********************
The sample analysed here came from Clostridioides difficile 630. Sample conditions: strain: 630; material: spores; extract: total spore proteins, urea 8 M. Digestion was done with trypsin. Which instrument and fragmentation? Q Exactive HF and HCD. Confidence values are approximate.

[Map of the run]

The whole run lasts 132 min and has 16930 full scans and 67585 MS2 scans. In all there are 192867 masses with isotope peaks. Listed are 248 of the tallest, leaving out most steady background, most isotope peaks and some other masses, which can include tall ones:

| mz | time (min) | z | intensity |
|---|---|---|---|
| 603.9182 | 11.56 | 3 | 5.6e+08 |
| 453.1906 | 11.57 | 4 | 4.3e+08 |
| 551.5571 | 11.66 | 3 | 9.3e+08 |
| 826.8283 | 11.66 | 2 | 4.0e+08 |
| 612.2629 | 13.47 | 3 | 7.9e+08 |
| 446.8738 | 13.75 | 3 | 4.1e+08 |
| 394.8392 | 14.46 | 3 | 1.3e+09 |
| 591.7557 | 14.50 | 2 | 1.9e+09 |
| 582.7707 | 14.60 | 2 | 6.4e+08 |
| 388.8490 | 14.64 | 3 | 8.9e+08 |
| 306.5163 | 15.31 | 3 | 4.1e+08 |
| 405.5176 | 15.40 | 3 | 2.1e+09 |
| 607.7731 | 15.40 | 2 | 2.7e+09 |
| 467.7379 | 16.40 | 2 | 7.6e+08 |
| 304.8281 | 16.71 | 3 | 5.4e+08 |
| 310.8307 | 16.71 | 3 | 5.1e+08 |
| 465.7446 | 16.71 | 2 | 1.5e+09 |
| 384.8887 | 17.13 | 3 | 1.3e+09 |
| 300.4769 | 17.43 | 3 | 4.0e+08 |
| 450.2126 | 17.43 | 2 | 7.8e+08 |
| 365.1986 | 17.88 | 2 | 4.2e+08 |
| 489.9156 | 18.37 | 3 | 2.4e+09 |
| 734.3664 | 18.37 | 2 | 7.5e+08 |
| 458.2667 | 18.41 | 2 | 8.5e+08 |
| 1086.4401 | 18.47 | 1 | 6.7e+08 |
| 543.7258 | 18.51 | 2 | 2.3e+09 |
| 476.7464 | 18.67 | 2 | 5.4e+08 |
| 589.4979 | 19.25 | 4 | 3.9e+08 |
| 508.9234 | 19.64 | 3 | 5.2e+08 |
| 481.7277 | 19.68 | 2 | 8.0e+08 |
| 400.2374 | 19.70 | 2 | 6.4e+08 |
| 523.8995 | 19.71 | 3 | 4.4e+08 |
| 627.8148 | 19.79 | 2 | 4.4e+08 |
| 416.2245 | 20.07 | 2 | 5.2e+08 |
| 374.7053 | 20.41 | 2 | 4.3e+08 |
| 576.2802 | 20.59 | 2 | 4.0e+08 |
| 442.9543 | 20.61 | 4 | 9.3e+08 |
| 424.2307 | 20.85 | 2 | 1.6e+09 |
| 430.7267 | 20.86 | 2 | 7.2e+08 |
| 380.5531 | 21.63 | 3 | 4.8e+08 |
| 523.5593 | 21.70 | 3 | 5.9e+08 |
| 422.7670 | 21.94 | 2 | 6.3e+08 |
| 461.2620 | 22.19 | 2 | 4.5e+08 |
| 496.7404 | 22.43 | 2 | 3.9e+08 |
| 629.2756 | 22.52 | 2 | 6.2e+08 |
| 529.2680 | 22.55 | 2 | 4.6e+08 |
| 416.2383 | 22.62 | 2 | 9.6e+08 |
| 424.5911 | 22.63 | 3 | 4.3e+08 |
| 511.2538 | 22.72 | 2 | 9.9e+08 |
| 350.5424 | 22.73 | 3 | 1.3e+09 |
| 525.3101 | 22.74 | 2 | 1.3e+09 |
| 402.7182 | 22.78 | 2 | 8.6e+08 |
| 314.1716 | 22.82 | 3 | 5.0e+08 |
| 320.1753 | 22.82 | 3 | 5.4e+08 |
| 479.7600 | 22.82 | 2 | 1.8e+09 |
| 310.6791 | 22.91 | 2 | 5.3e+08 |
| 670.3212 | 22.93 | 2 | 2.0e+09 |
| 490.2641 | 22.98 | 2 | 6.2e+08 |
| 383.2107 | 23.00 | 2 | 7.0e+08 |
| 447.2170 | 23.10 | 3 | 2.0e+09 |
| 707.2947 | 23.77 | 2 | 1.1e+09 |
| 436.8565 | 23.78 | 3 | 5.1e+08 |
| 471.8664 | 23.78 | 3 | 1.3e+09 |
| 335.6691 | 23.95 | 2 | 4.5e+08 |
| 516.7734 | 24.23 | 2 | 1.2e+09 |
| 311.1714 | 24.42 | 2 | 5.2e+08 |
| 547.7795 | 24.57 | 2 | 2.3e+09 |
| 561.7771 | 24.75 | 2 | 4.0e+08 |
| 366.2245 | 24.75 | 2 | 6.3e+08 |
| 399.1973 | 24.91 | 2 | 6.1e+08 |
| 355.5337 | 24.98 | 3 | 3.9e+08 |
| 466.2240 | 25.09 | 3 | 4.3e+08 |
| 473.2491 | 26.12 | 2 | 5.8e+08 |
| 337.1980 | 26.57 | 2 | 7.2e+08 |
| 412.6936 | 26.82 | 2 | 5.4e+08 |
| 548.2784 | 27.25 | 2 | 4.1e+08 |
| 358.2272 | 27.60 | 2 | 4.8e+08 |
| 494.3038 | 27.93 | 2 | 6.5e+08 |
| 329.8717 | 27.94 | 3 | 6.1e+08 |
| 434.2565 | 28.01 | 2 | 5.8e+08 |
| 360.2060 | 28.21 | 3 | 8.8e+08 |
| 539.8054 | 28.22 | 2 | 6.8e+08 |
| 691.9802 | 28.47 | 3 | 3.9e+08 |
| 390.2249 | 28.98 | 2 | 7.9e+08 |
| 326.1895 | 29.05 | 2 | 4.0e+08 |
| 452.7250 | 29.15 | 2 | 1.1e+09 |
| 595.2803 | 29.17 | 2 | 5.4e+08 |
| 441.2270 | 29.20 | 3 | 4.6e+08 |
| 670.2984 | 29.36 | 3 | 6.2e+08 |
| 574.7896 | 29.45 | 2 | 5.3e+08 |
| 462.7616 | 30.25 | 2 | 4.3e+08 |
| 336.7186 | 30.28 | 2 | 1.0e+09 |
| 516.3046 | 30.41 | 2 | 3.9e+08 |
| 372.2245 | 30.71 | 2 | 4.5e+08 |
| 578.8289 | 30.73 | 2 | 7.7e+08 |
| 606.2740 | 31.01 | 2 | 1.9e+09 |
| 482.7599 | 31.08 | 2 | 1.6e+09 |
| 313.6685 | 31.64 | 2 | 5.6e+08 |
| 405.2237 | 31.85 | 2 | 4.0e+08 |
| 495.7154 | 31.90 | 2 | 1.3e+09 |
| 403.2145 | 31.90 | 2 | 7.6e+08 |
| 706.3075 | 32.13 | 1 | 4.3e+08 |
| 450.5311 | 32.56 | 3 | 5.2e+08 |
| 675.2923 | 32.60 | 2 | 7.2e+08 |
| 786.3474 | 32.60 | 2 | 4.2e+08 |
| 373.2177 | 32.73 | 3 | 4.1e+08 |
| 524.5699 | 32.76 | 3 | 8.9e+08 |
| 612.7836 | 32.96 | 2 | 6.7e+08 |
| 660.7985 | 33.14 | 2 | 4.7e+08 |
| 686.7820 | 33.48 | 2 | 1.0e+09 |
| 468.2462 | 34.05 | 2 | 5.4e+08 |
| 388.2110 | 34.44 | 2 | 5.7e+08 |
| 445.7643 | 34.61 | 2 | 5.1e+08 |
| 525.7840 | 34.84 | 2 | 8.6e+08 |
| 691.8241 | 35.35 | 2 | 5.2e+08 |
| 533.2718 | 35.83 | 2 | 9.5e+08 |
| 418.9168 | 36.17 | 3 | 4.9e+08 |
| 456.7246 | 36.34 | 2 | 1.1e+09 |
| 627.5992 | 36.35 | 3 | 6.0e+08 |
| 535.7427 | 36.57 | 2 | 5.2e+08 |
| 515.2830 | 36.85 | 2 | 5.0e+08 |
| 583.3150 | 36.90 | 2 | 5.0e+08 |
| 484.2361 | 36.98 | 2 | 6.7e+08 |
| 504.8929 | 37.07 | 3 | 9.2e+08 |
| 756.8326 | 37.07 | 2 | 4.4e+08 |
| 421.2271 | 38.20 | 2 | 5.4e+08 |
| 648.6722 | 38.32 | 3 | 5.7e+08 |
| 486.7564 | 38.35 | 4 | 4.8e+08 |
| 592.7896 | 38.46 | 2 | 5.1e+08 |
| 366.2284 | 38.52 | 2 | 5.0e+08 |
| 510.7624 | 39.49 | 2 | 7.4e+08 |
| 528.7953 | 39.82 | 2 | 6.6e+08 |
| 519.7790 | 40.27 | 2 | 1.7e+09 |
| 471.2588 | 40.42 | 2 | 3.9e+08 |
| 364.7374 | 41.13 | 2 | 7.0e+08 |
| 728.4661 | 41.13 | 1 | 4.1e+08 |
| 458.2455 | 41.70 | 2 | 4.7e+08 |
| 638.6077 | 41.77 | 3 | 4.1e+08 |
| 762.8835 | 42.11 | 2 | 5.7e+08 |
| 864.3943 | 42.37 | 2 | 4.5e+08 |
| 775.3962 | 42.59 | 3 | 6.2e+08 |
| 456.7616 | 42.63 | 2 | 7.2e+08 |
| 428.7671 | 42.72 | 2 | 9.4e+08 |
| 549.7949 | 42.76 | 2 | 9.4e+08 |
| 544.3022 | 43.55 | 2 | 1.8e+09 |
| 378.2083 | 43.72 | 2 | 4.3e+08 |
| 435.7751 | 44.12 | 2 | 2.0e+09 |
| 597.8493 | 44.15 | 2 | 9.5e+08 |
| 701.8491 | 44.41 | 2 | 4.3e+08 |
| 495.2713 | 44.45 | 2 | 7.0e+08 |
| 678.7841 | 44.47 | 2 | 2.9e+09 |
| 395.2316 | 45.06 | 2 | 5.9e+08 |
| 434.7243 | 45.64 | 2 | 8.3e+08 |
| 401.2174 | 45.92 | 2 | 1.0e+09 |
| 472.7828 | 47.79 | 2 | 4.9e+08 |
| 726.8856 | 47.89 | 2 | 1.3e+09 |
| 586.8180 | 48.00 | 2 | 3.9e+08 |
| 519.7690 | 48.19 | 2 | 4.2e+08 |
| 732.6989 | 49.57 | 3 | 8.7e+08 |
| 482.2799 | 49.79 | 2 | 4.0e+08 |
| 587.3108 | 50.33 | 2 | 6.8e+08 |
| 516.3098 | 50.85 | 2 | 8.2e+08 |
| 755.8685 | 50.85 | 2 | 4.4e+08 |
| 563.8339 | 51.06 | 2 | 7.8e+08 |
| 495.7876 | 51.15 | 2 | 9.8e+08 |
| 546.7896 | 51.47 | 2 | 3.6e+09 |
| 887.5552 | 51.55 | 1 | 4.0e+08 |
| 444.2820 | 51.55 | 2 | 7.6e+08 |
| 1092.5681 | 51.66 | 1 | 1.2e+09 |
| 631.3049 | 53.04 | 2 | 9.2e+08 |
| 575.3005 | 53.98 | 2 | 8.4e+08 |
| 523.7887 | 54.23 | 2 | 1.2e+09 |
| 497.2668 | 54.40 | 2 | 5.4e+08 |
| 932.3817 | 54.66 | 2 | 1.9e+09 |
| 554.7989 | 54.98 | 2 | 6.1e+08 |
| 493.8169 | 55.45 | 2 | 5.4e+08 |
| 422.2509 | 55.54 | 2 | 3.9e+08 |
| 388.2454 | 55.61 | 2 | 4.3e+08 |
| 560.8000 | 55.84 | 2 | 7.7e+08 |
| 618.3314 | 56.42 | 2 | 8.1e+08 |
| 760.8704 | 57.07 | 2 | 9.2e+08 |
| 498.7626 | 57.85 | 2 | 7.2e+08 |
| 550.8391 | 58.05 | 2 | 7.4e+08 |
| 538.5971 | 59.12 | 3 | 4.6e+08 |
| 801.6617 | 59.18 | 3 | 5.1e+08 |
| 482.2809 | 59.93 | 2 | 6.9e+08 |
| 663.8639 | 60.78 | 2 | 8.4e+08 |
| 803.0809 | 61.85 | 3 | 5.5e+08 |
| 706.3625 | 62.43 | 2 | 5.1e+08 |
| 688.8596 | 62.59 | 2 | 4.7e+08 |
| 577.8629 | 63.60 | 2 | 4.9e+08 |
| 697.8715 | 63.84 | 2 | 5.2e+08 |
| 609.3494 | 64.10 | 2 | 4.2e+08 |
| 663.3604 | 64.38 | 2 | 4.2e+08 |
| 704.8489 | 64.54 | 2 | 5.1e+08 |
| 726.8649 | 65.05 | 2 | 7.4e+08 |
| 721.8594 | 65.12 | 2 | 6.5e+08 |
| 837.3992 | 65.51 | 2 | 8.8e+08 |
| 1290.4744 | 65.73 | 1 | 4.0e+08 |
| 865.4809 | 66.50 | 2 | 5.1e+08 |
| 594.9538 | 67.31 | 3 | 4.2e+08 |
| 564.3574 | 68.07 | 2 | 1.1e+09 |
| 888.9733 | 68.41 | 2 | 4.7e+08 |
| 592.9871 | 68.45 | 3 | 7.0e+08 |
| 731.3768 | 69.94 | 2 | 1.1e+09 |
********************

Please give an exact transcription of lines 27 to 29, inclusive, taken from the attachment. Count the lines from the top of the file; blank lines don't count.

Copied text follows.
| 489.9156 | 18.37 | 3 | 2.4e+09 |
| 734.3664 | 18.37 | 2 | 7.5e+08 |
| 458.2667 | 18.41 | 2 | 8.5e+08 |